Under new chief executive Alex Baldock, home shopping group Shop Direct plans to develop a world-class digital offer.
New Shop Direct boss Alex Baldock has been carefully reviewing the £1.7bn business since he took charge last
September. Now he has devised his masterplan to build the home shopping giant into a world-class digital retailer.
While former boss Mark Newton-Jones was given the hefty challenge of transforming Shop Direct - which was created when billionaire tycoons the Barclay brothers bought Littlewoods in 2002 and rival GUS Home Shopping in 2003 - into one business, Baldock has the equally weighty task of making it profitable at a pre-tax level.
“We want to make money as a business and we have a plan that I’m confident will realise significant [business] value,” says Baldock. “My aim is to build something of sustainable value, something that outlasts any of us.”
Despite maintaining its scale during the merger, Shop Direct has yet to move into the black, and pre-tax losses stood at £57.7m last year. However, Baldock says the “heavy-lifting” has been done under Newton-Jones’ leadership -a task that he compares to merging Coca-Cola with Pepsi - and insists the business is ready to move on to the next level.
With the steely determination of an army sergeant, Baldock says it is “focus” that is going to make Shop Direct profitable.
“What we’ve given this business in the past nine months is a very clear strategic direction - a much more focused strategic direction and one we will execute with focus, discipline and energy,” he says.
“There’s a new level of ambition. We’re not aiming to do OK, to survive or just tick along, this is an explicit aim to transform an old catalogue retailer into a world-class digital retailer.”
Back to basics
As part of the focus that Baldock refers to, the retailer is to concentrate on its core customer, who, in the case of Littlewoods, it has been serving for more than 80 years. Baldock describes that customer as aged over 25 and a “striver” based in the UK. That means culling younger brand Very’s fledging overseas business in the US, which it launched with great fanfare in 2011.
“For now, we’re not interested in international. We’re going to stay focused on the customers who we know best. It’s not like there’s a shortage of market opportunity in our home market,” he says.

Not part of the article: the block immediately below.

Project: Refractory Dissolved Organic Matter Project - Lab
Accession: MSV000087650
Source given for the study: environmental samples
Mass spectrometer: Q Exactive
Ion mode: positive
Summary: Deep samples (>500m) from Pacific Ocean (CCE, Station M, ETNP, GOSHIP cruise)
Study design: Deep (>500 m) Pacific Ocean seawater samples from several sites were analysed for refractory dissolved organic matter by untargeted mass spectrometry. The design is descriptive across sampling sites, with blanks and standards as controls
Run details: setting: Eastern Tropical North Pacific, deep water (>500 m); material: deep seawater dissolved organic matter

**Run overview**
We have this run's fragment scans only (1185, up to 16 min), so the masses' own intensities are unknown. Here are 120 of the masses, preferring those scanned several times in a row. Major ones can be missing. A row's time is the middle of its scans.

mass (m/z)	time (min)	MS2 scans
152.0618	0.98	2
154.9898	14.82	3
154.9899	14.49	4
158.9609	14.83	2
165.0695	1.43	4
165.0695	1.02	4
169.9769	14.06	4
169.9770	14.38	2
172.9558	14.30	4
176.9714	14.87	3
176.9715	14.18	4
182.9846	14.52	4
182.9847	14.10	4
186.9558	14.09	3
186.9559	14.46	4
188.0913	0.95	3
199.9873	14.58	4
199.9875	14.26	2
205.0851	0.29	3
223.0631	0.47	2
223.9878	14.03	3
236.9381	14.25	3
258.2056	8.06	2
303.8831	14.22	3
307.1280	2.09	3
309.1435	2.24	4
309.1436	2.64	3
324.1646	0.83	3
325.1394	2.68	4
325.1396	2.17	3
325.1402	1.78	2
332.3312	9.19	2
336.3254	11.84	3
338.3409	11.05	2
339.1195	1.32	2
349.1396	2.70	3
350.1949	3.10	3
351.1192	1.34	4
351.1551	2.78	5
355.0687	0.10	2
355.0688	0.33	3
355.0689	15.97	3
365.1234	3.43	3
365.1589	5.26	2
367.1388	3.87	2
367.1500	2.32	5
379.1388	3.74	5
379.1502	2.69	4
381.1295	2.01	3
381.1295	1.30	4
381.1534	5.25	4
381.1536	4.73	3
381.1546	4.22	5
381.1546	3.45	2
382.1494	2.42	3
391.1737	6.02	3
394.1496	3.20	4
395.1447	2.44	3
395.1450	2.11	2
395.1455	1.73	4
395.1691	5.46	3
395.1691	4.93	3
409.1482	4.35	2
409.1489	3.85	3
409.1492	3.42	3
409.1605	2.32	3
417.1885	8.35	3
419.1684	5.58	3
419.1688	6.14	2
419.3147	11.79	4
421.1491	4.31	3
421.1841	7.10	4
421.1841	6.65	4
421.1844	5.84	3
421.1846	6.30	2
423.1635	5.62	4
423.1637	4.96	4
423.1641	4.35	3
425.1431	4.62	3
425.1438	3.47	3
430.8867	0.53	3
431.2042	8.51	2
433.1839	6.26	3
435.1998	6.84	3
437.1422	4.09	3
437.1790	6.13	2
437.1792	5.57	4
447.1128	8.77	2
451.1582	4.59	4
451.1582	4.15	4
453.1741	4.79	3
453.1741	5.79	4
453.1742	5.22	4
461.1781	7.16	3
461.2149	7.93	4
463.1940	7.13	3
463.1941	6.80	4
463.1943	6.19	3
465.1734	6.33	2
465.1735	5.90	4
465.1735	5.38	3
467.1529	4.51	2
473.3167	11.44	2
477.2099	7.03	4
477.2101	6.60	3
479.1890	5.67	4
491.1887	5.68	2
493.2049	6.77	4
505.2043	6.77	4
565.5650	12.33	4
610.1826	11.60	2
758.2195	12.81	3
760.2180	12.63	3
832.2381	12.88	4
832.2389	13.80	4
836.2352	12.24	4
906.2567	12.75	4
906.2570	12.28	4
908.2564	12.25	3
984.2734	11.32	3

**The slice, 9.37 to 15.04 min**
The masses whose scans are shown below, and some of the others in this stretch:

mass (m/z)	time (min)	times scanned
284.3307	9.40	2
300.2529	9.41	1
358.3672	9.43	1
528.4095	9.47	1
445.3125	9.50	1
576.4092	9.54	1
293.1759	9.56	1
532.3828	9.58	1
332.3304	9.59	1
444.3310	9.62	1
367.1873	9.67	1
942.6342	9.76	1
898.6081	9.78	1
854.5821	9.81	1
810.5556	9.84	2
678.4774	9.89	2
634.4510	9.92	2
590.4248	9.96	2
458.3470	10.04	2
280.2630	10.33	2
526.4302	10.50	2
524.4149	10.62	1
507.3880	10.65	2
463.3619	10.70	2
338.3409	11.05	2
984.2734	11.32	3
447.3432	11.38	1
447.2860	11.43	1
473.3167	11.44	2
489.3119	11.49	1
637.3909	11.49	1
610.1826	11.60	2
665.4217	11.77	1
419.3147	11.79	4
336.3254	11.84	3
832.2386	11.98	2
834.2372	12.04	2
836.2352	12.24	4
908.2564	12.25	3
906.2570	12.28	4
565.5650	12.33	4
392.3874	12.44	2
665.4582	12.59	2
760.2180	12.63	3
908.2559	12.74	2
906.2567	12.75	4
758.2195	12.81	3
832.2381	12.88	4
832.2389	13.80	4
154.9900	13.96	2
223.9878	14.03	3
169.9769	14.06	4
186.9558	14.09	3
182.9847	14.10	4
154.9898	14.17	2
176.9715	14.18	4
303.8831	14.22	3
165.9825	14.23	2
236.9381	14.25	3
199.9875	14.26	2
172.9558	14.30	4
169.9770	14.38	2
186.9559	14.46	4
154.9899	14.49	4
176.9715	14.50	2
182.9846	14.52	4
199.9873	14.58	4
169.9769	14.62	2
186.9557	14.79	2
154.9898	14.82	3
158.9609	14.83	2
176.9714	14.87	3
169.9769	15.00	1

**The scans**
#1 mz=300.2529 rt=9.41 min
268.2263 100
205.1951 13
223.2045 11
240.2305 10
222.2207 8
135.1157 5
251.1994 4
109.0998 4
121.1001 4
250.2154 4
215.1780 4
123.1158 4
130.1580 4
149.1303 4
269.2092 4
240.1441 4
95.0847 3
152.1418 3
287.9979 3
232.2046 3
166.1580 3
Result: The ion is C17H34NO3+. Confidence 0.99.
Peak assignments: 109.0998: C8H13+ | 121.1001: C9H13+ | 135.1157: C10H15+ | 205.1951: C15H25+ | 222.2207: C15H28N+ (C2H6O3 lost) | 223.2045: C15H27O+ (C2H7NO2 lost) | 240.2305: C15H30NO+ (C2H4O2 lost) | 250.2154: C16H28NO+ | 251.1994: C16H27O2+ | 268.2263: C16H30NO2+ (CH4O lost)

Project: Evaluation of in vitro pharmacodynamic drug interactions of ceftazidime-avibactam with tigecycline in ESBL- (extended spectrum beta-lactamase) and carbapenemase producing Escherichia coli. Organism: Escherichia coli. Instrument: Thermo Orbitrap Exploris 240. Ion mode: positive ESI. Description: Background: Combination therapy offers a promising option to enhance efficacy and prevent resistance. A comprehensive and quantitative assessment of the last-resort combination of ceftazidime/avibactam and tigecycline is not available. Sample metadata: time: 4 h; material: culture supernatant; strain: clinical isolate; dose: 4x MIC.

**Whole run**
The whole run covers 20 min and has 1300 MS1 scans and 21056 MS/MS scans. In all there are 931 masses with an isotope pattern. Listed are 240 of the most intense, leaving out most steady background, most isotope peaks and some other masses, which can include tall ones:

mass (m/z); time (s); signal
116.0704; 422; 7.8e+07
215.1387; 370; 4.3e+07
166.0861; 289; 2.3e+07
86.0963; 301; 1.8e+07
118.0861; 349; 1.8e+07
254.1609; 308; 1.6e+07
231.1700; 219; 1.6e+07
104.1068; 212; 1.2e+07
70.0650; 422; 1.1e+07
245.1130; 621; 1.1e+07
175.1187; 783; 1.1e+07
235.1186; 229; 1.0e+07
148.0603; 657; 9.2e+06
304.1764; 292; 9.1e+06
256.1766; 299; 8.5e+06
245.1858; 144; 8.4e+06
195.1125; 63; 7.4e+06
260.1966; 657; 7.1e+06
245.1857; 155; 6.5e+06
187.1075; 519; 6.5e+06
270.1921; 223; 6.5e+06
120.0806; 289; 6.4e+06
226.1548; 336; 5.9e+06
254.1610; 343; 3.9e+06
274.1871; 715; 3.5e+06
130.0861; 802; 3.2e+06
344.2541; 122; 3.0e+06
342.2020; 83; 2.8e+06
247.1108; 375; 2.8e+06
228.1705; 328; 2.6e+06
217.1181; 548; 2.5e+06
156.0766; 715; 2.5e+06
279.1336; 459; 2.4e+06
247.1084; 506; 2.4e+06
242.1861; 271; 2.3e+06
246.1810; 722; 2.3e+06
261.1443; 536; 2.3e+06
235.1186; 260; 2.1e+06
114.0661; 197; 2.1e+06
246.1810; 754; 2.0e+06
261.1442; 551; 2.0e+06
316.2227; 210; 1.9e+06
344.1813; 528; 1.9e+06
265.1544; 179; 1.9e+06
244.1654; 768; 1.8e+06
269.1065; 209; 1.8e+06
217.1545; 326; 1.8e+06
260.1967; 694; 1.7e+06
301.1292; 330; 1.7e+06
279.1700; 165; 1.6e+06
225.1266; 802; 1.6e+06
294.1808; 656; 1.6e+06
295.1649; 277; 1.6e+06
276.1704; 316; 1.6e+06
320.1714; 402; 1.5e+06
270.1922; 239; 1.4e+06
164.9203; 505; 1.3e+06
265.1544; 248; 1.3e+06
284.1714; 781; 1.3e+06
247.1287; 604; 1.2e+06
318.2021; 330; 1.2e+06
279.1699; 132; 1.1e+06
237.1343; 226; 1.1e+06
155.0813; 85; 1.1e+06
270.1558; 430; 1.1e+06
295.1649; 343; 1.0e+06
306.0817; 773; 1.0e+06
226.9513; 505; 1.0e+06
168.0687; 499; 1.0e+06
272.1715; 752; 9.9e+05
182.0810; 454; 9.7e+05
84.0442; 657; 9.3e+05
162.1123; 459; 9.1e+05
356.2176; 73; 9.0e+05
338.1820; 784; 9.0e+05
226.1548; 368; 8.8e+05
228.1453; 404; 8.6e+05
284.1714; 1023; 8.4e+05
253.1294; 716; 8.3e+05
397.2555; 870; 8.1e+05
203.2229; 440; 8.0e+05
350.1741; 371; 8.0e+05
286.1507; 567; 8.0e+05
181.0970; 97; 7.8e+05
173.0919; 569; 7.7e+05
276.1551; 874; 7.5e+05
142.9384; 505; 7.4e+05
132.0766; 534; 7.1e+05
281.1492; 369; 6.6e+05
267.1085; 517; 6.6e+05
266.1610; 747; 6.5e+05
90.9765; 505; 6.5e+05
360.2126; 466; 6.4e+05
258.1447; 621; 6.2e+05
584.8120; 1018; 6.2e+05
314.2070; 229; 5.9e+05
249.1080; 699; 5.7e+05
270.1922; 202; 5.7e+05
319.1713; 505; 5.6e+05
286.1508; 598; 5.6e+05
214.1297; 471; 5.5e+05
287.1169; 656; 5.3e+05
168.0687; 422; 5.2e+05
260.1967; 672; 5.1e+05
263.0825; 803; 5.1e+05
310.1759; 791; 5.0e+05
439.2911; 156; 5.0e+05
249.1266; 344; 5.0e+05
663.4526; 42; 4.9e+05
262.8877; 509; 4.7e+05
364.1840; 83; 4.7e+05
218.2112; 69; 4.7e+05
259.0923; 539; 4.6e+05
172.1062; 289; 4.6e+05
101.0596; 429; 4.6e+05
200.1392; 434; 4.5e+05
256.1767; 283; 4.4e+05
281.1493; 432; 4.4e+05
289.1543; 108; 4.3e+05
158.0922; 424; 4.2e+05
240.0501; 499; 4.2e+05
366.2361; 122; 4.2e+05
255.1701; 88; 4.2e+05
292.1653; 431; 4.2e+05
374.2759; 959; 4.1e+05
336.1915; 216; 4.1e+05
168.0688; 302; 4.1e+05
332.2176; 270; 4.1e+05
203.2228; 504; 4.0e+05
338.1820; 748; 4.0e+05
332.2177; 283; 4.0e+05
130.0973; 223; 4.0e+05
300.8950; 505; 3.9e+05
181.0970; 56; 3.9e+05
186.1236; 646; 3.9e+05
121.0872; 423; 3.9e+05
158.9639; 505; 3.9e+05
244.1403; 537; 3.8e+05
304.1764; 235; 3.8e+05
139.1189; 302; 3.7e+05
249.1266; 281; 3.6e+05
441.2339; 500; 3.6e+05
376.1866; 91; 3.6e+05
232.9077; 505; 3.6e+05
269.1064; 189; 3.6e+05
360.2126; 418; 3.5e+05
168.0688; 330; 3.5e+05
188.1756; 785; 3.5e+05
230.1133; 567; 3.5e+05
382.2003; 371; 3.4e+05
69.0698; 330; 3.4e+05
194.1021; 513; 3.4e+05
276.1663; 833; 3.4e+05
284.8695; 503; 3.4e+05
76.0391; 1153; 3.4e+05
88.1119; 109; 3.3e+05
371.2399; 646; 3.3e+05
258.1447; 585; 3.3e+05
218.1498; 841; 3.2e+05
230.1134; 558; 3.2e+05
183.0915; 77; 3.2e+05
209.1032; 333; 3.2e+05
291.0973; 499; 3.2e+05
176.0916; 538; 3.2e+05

In its year to June 2013, Shop Direct “exceeded expectations”. Sales were up 1% and Baldock expects to achieve “strong double-digit” EBITDA growth.
However, what looks like “flattish” sales over the past two years - the retailer grew at 0.4% per annum between 2011 and 2013 - conceals a growth story under way at Shop Direct.
“We have an online business that’s been growing at more than 10% a year and our newer brands have been growing at 17% a year,” says Baldock. “Very, our number-one brand, has been growing at more than 20% a year. There aren’t too many half-billion-pound retailers growing at 20% a year in this current environment.”
Shop Direct is divided into two very clear businesses in Baldock’s eyes: the legacy operations, which include Littlewoods, and its growth arm, which includes young fashion retailer Very and mature brand Isme.
The retailer aims to maintain the profitability of its legacy business, which will in turn be ploughed into the newer brands, which Baldock says are the growth engines.
Online is clearly key to the future of Shop Direct. Just 10 years ago more than 70% of the group’s sales came from its catalogues - now more than 80% of sales are made online.
However, to truly capitalise on the potential of online, Shop Direct is to focus on personalisation to provide the customer with a tailored shopping experience. Baldock says personalisation is critical because the time-poor customer does not want to search through Shop Direct’s 70,000 SKUs to find the right product.
“It makes sure that we’re performing the role of an editor,” he explains. “What [our customer] sees first is what she’s going to like. If she bought a sofa with us, she’ll see the table that matches it or if she bought an iPad, she’ll see covers in the style she likes.”
Baldock says the retailer is “uniquely placed” to personalise its website because of its catalogue heritage. “We’ve stayed focused on our customer for 80 years. We’ve built up a knowledge of that customer that is unequalled anywhere else.”